(Heat Treatment of Amorphous Alloy)

As shown in FIG. 1, the amorphous alloy was clamped between heated blocks followed by heating the amorphous alloy for a certain amount of time. As a result of this heating, the amorphous phase in the amorphous alloy was crystallized for use as a sample of a soft magnetic material. Furthermore, the rate of temperature rise was based off the temperature range between 100° C. to 400° C. as shown in FIG. 2.

(Evaluation of Samples)

Heat-treated samples were evaluated in the manner described below. Saturation magnetization was measured using a vibrating sample magnetometer (VSM) (maximum applied magnetic field: 10 kOe). Coercive force was measured using a direct current BH analyzer. The crystalline phase was identified by XRD analysis.

Evaluation results are shown in Table 1. Table 1 indicates the compositions of the amorphous alloys, heating conditions, crystallization starting temperatures, temperatures at which Fe—B compounds start to form, and curie temperatures of the amorphous phase.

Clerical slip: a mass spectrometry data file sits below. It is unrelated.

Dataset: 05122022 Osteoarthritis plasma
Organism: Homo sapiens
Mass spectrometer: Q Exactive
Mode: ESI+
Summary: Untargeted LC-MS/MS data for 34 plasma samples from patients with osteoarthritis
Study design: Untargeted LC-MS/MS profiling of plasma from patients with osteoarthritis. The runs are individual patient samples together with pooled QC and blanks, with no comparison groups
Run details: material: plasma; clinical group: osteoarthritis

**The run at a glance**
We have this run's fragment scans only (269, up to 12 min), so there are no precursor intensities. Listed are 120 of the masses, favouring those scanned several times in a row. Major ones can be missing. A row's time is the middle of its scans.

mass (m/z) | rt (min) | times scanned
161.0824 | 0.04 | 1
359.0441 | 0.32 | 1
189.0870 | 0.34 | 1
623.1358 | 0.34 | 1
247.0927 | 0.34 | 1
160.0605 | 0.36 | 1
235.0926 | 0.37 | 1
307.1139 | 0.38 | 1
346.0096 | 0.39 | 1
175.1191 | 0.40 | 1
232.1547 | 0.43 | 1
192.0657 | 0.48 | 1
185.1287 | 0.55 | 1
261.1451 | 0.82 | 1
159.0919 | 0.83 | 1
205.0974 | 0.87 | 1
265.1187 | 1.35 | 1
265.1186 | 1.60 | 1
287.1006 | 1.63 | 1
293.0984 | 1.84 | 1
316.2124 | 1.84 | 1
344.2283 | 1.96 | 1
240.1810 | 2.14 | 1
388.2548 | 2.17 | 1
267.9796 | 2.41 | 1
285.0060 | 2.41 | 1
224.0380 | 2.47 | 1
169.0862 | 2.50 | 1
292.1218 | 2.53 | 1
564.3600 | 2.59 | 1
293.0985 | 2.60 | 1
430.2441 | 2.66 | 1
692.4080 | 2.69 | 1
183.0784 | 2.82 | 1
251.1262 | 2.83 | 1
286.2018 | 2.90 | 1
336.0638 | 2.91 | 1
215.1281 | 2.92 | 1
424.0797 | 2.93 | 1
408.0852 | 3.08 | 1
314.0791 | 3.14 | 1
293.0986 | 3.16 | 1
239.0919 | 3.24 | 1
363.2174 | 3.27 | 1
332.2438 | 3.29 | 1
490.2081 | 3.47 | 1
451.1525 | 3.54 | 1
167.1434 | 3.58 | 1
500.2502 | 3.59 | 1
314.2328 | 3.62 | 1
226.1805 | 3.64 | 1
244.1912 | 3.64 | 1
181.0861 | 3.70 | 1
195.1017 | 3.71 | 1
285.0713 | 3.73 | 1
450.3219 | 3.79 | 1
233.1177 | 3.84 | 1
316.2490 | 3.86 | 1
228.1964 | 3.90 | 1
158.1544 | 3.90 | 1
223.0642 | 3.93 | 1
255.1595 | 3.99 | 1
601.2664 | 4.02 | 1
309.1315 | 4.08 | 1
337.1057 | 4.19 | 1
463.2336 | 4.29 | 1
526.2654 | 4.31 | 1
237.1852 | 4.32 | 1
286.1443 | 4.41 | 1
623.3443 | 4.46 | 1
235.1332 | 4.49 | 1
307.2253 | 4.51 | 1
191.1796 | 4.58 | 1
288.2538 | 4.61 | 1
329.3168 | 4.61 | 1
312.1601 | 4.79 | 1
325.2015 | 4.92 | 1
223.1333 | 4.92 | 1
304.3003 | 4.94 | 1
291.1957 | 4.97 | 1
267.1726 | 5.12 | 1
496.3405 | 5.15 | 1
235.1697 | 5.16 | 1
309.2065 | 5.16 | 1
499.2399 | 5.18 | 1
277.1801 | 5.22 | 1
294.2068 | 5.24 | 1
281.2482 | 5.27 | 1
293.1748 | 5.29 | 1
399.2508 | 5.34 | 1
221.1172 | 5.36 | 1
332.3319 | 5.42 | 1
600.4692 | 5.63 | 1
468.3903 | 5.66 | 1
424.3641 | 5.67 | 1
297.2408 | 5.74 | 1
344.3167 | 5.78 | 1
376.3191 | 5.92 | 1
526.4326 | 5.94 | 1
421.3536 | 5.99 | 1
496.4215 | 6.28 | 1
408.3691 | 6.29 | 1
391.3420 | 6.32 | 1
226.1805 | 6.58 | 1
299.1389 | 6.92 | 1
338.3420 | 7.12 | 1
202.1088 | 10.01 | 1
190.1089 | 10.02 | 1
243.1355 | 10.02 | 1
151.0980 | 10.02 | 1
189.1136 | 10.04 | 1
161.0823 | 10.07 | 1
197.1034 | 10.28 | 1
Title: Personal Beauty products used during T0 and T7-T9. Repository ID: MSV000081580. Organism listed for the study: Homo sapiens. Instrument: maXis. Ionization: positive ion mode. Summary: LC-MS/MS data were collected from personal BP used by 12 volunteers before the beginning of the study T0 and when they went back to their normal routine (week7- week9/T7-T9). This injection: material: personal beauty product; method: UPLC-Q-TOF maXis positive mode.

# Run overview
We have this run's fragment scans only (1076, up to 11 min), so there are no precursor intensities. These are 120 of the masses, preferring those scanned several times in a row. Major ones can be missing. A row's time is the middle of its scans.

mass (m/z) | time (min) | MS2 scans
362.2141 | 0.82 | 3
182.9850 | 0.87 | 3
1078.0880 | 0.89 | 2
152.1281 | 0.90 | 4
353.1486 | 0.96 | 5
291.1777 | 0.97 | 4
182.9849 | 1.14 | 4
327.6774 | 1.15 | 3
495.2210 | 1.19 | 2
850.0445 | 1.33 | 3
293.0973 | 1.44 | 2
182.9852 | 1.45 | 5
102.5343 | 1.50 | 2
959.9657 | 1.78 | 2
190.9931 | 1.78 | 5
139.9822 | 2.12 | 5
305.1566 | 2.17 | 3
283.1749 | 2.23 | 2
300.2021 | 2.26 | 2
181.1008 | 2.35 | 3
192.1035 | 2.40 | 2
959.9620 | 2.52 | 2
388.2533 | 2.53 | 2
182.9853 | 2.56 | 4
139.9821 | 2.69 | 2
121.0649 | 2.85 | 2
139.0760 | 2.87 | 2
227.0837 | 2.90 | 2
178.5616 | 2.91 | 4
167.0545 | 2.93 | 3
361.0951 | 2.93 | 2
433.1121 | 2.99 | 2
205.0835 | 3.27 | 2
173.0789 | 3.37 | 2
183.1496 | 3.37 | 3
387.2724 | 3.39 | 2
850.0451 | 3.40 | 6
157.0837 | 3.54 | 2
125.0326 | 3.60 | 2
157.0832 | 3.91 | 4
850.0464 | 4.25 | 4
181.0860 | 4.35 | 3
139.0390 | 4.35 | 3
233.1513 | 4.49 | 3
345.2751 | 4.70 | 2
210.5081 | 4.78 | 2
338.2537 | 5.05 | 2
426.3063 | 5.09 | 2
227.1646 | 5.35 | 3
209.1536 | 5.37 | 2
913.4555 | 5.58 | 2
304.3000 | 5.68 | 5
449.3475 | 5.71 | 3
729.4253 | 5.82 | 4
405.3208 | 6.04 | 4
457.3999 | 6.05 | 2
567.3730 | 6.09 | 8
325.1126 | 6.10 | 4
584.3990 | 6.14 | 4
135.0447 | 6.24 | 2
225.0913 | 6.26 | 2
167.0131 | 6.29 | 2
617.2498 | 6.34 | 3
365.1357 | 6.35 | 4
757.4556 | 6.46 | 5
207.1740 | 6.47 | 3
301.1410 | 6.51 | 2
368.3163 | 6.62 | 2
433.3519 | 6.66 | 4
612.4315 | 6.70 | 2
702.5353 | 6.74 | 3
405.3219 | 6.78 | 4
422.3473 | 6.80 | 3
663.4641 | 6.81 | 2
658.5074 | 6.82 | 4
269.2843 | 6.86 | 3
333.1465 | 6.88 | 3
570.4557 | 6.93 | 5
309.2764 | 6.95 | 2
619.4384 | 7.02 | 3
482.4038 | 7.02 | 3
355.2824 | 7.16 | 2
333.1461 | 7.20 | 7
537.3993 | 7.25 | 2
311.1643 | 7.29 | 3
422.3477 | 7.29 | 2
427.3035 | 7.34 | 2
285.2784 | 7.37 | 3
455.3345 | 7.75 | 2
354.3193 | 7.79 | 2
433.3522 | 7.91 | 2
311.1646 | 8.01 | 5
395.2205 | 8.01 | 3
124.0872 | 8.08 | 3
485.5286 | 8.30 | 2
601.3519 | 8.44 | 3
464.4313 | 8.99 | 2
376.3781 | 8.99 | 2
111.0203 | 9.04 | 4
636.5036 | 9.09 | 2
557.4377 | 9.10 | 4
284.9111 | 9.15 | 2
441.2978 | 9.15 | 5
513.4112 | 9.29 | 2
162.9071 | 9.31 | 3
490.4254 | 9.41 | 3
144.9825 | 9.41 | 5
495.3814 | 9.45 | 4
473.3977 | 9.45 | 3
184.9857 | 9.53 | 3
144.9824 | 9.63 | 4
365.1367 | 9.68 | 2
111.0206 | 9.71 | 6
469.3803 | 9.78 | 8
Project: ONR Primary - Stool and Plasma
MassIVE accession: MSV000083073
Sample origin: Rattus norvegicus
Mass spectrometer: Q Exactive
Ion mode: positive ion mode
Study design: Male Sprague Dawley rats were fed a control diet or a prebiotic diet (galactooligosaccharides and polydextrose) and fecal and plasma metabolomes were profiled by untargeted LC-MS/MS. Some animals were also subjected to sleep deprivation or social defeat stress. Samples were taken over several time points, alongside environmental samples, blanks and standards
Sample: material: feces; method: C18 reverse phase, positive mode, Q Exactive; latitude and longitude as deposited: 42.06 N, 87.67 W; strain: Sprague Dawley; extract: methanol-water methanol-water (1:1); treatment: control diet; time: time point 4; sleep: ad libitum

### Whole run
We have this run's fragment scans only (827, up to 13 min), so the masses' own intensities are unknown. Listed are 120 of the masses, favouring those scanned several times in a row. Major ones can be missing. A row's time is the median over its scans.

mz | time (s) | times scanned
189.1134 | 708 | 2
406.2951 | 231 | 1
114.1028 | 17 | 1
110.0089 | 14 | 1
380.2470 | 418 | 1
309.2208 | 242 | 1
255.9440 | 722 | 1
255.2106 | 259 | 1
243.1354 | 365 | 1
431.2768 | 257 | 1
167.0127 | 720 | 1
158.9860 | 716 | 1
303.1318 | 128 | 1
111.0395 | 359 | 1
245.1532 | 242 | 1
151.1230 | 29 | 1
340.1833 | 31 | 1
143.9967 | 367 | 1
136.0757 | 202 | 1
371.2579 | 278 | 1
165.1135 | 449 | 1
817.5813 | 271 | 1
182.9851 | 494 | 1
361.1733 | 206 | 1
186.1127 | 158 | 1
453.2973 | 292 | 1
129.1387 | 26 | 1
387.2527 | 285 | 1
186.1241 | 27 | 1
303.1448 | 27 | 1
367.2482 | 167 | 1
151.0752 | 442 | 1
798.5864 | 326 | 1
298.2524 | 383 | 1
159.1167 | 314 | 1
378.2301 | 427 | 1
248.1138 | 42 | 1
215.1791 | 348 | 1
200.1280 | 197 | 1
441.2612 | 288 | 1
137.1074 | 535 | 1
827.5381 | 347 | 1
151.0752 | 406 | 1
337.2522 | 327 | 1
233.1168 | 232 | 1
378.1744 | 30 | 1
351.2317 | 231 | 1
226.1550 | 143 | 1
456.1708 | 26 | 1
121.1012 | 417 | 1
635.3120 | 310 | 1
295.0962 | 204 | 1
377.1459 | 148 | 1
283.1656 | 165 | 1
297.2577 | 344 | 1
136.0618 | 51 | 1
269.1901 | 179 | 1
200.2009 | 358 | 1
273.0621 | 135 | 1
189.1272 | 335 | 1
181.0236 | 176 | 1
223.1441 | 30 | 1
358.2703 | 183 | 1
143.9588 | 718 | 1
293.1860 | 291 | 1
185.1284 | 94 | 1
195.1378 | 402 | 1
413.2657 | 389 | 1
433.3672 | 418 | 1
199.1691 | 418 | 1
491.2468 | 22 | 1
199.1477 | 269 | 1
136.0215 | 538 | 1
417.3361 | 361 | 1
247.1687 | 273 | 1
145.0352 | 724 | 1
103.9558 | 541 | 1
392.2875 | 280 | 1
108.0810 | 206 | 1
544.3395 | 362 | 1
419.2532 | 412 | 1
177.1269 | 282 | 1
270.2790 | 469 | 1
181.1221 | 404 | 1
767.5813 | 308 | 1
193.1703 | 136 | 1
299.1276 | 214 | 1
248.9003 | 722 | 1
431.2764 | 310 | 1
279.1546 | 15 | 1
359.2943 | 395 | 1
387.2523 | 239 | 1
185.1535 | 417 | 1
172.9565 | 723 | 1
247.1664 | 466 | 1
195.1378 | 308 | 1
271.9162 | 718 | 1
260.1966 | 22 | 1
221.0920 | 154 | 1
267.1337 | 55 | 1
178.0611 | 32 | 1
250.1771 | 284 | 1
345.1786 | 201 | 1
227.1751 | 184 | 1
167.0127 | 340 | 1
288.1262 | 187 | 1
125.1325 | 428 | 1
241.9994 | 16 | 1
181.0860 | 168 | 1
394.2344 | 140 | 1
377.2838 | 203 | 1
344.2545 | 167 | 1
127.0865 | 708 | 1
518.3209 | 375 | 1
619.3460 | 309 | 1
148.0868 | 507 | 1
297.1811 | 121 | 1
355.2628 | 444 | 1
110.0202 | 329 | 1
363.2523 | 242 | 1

TABLE 1 Starting Crystal- temperature Holding Rate of Saturation lization of Fe—B Amorphous temper- temper- magnet- starting compound phase curie ature ature Holding Coercive ization temperature formation Tx2 − temperature Tc rise time Atmos- force Hc Js Tx1 Tx2 Tx1 Tc Composition ° C. ° C./sec sec phere A/m T ° C. ° C. ° C. ° C. Example 1 Fe83B12Nb4Cu1 552 415 17 Air 5.0 1.63 414 647 233 142 Example 2 Fe83B13Nb3Cu1 552 415 17 Air 7.0 1.68 409 583 174 187 Example 3 Fe84B12Nb3Cu1 552 415 17 Air 5.0 1.69 395 586 191 165 Example 4 Fe83B14Nb2Cu1 533 415 17 Air 6.0 1.71 404 549 145 234 Example 5 Fe84B13Nb2Cu1 524 415 17 Air 7.0 1.74 390 546 156 213 Example 6 Fe85B12Nb2Cu1 533 415 17 Air 13.0 1.80 356 548 192 186 Example 7 Fe84B14Nb1Cu1 495 415 17 Air 6.8 1.75 393 516 123 261 Example 8 Fe85B13Nb1Cu1 484 415 17 Air 4.4 1.81 378 517 139 238 Example 9 Fe86B12Nb1Cu1 486 415 17 Air 19.0 1.87 346 516 170 214 Example 10 Fe86B13Cu1 467 415 17 Air 10.2 1.88 365 483 118 269 Example 11 Fe87B12Cu1 472 415 0 Ar 12.1 1.89 342 486 144 247 Example 12 Fe87B13 472 415 0 Ar 8.8 1.87 382 488 106 247 Example 13 Fe86.8B13Cu0.2 472 415 0 Ar 6.9 1.89 380 489 109 260 Example 14 Fe86.5B13Cu0.5 472 415 0 Ar 6.1 1.89 375 484 109 262 Example 15 Fe86B13Cu1 472 415 0 Ar 5.1 1.88 365 482 117 265 Example 16 Fe85.5B13Cu1.5 472 415 0 Ar 3.3 1.88 356 481 125 282 Example 17 Fe85B14Cu1 472 415 0 Ar 5.5 1.88 387 489 102 273 Example 18 Fe84B15Cu1 472 415 0 Ar 5.7 1.88 397 489 92 302 Example 19 Fe83B12Nb4Cu1 552 415 0 Ar 1.5 1.63 414 647 233 142 Example 20 Fe83B13Nb3Cu1 552 415 0 Ar 1.7 1.69 409 583 174 187 Example 21 Fe84B12Nb3Cu1 552 415 0 Ar 2.0 1.70 395 586 191 165 Example 22 Fe83B14Nb2Cu1 533 415 0 Ar 1.4 1.70 404 549 145 234 Example 23 Fe84B13Nb2Cu1 524 415 0 Ar 2.4 1.75 390 546 156 213 Example 24 Fe85B12Nb2Cu1 533 415 0 Ar 10.5 1.79 356 548 192 186 Example 25 Fe84B14Nb2Cu1 495 415 0 Ar 2.8 1.75 393 516 123 261 Example 26 Fe85B13Nb1Cu1 486 415 0 Ar 2.5 1.80 378 517 139 238 Example 27 Fe86B12Nb1Cu1 486 415 0 Ar 17.0 1.73 346 516 170 214 Example 28 Fe85.8B13Nb0.2Cu1 467 415 0 Ar 4.0 1.82 362 489 127 248 Example 29 Fe85.5B12Nb0.5Cu1 477 415 0 Ar 4.0 1.83 365 499 134 244 Example 30 Fe85.3B13Nb0.7Cu1 477 415 0 Ar 5.2 1.81 399 506 107 240 Example 31 Fe86B13Nb1 495 415 0 Ar 5.7 1.89 379 526 147 211 Example 32 Fe84B13Nb3 533 415 0 Ar 7.2 1.75 420 569 149 166 Example 33 Fe86B13Nb1 495 415 0 Ar 6.8 1.80 381 509 128 207 Example 34 Fe86.5B13Mo0.5Cu1 495 415 0 Ar 10.8 1.83 368 492 124 240 Example 35 Fe85B13Mo1Cu1 495 415 0 Ar 9.8 1.85 374 495 121 242 Example 36 Fe84B13Mo2Cu1 495 415 0 Ar 2.9 1.70 386 425 138 189 Example 37 Fe86B13Ta1 514 415 0 Ar 6.4 1.83 391 532 141 210 Example 38 Fe85B13Ta1Cu1 505 415 0 Ar 5.2 1.75 377 529 152 224 Example 39 Fe84B13Ta2Cu1 505 415 0 Ar 5.5 1.77 387 553 166 208 Example 40 Fe86B13W1 486 415 0 Ar 8.5 1.89 382 508 126 207 Example 41 Fe85B13W1Cu1 486 415 0 Ar 2.1 1.85 380 506 126 225 Example 42 Fe86.5B12Ni1Cu0.5 472 415 0 Ar 5.5 1.90 379 489 110 279 Example 43 Fe86B13Ni1 467 415 0 Ar 8.7 1.94 355 489 134 252 Example 44 Fe84B13Ni3 467 415 0 Ar 5.9 1.93 356 485 129 295 Example 45 Fe80B13Ni7 467 415 0 Ar 4.1 1.85 352 484 132 353 Example 46 Fe85.5B13Ni1Cu0.5 472 415 0 Ar 5.1 1.89 369 483 114 284 Example 47 Fe85B13Ni1Cu1 472 415 0 Ar 2.5 1.91 369 483 114 287 Example 48 Fe83.5B13Ni3Cu0.5 472 415 0 Ar 2.6 1.90 375 482 107 313 Example 49 Fe84.5B14Ni3Cu0.5 472 415 0 Ar 9.6 1.89 380 489 109 285 Example 50 Fe83.5B15Ni3Cu0.5 472 415 0 Ar 12.1 1.85 403 488 85 311 Example 51 Fe85.5Co1B13Cu0.5 477 415 0 Ar 4.9 1.91 371 487 116 285 Example 52 Fe85Co1B13Cu1 477 415 0 Ar 4.3 1.90 374 487 113 295 Example 53 Fe87B12Nb1 514 415 0 Ar 11.5 1.89 360 526 166 148 Example 54 Fe86B12Nb2 552 415 0 Ar 7.8 1.83 382 560 178 164 Example 55 Fe85B12Nb3 561 415 0 Ar 5.8 1.75 400 574 174 139 Example 56 Fe84B12Nb4 580 415 0 Ar 6.5 1.68 428 593 165 122 Example 57 Fe85B13Nb2 533 415 0 Ar 6.2 1.75 401 559 158 184 Example 58 Fe83B13Nb4 590 415 0 Ar 9.8 1.68 439 591 152 138 Example 59 Fe82B13Nb5 609 415 0 Ar 10.7 1.56 474 604 130 111 Example 60 Fe85B14Nb1 514 415 0 Ar 5.8 1.84 403 522 130 239 Example 61 Fe84B14Nb2 524 415 0 Ar 5.4 1.77 415 550 130 210 Example 62 Fe85B15 439 415 0 Ar 16.2 1.85 416 464 48 285 Example 63 Fe84B15Sn1 467 415 0 Ar 30.1 1.83 421 493 72 305 Example 64 Fe82B15Sn3 467 415 0 Ar 17.1 1.83 431 498 67 352 Comp. Ex. 1 Fe86B13Cu1 460 1.7 300 Vacuum 79.3 1.88 365 483 118 269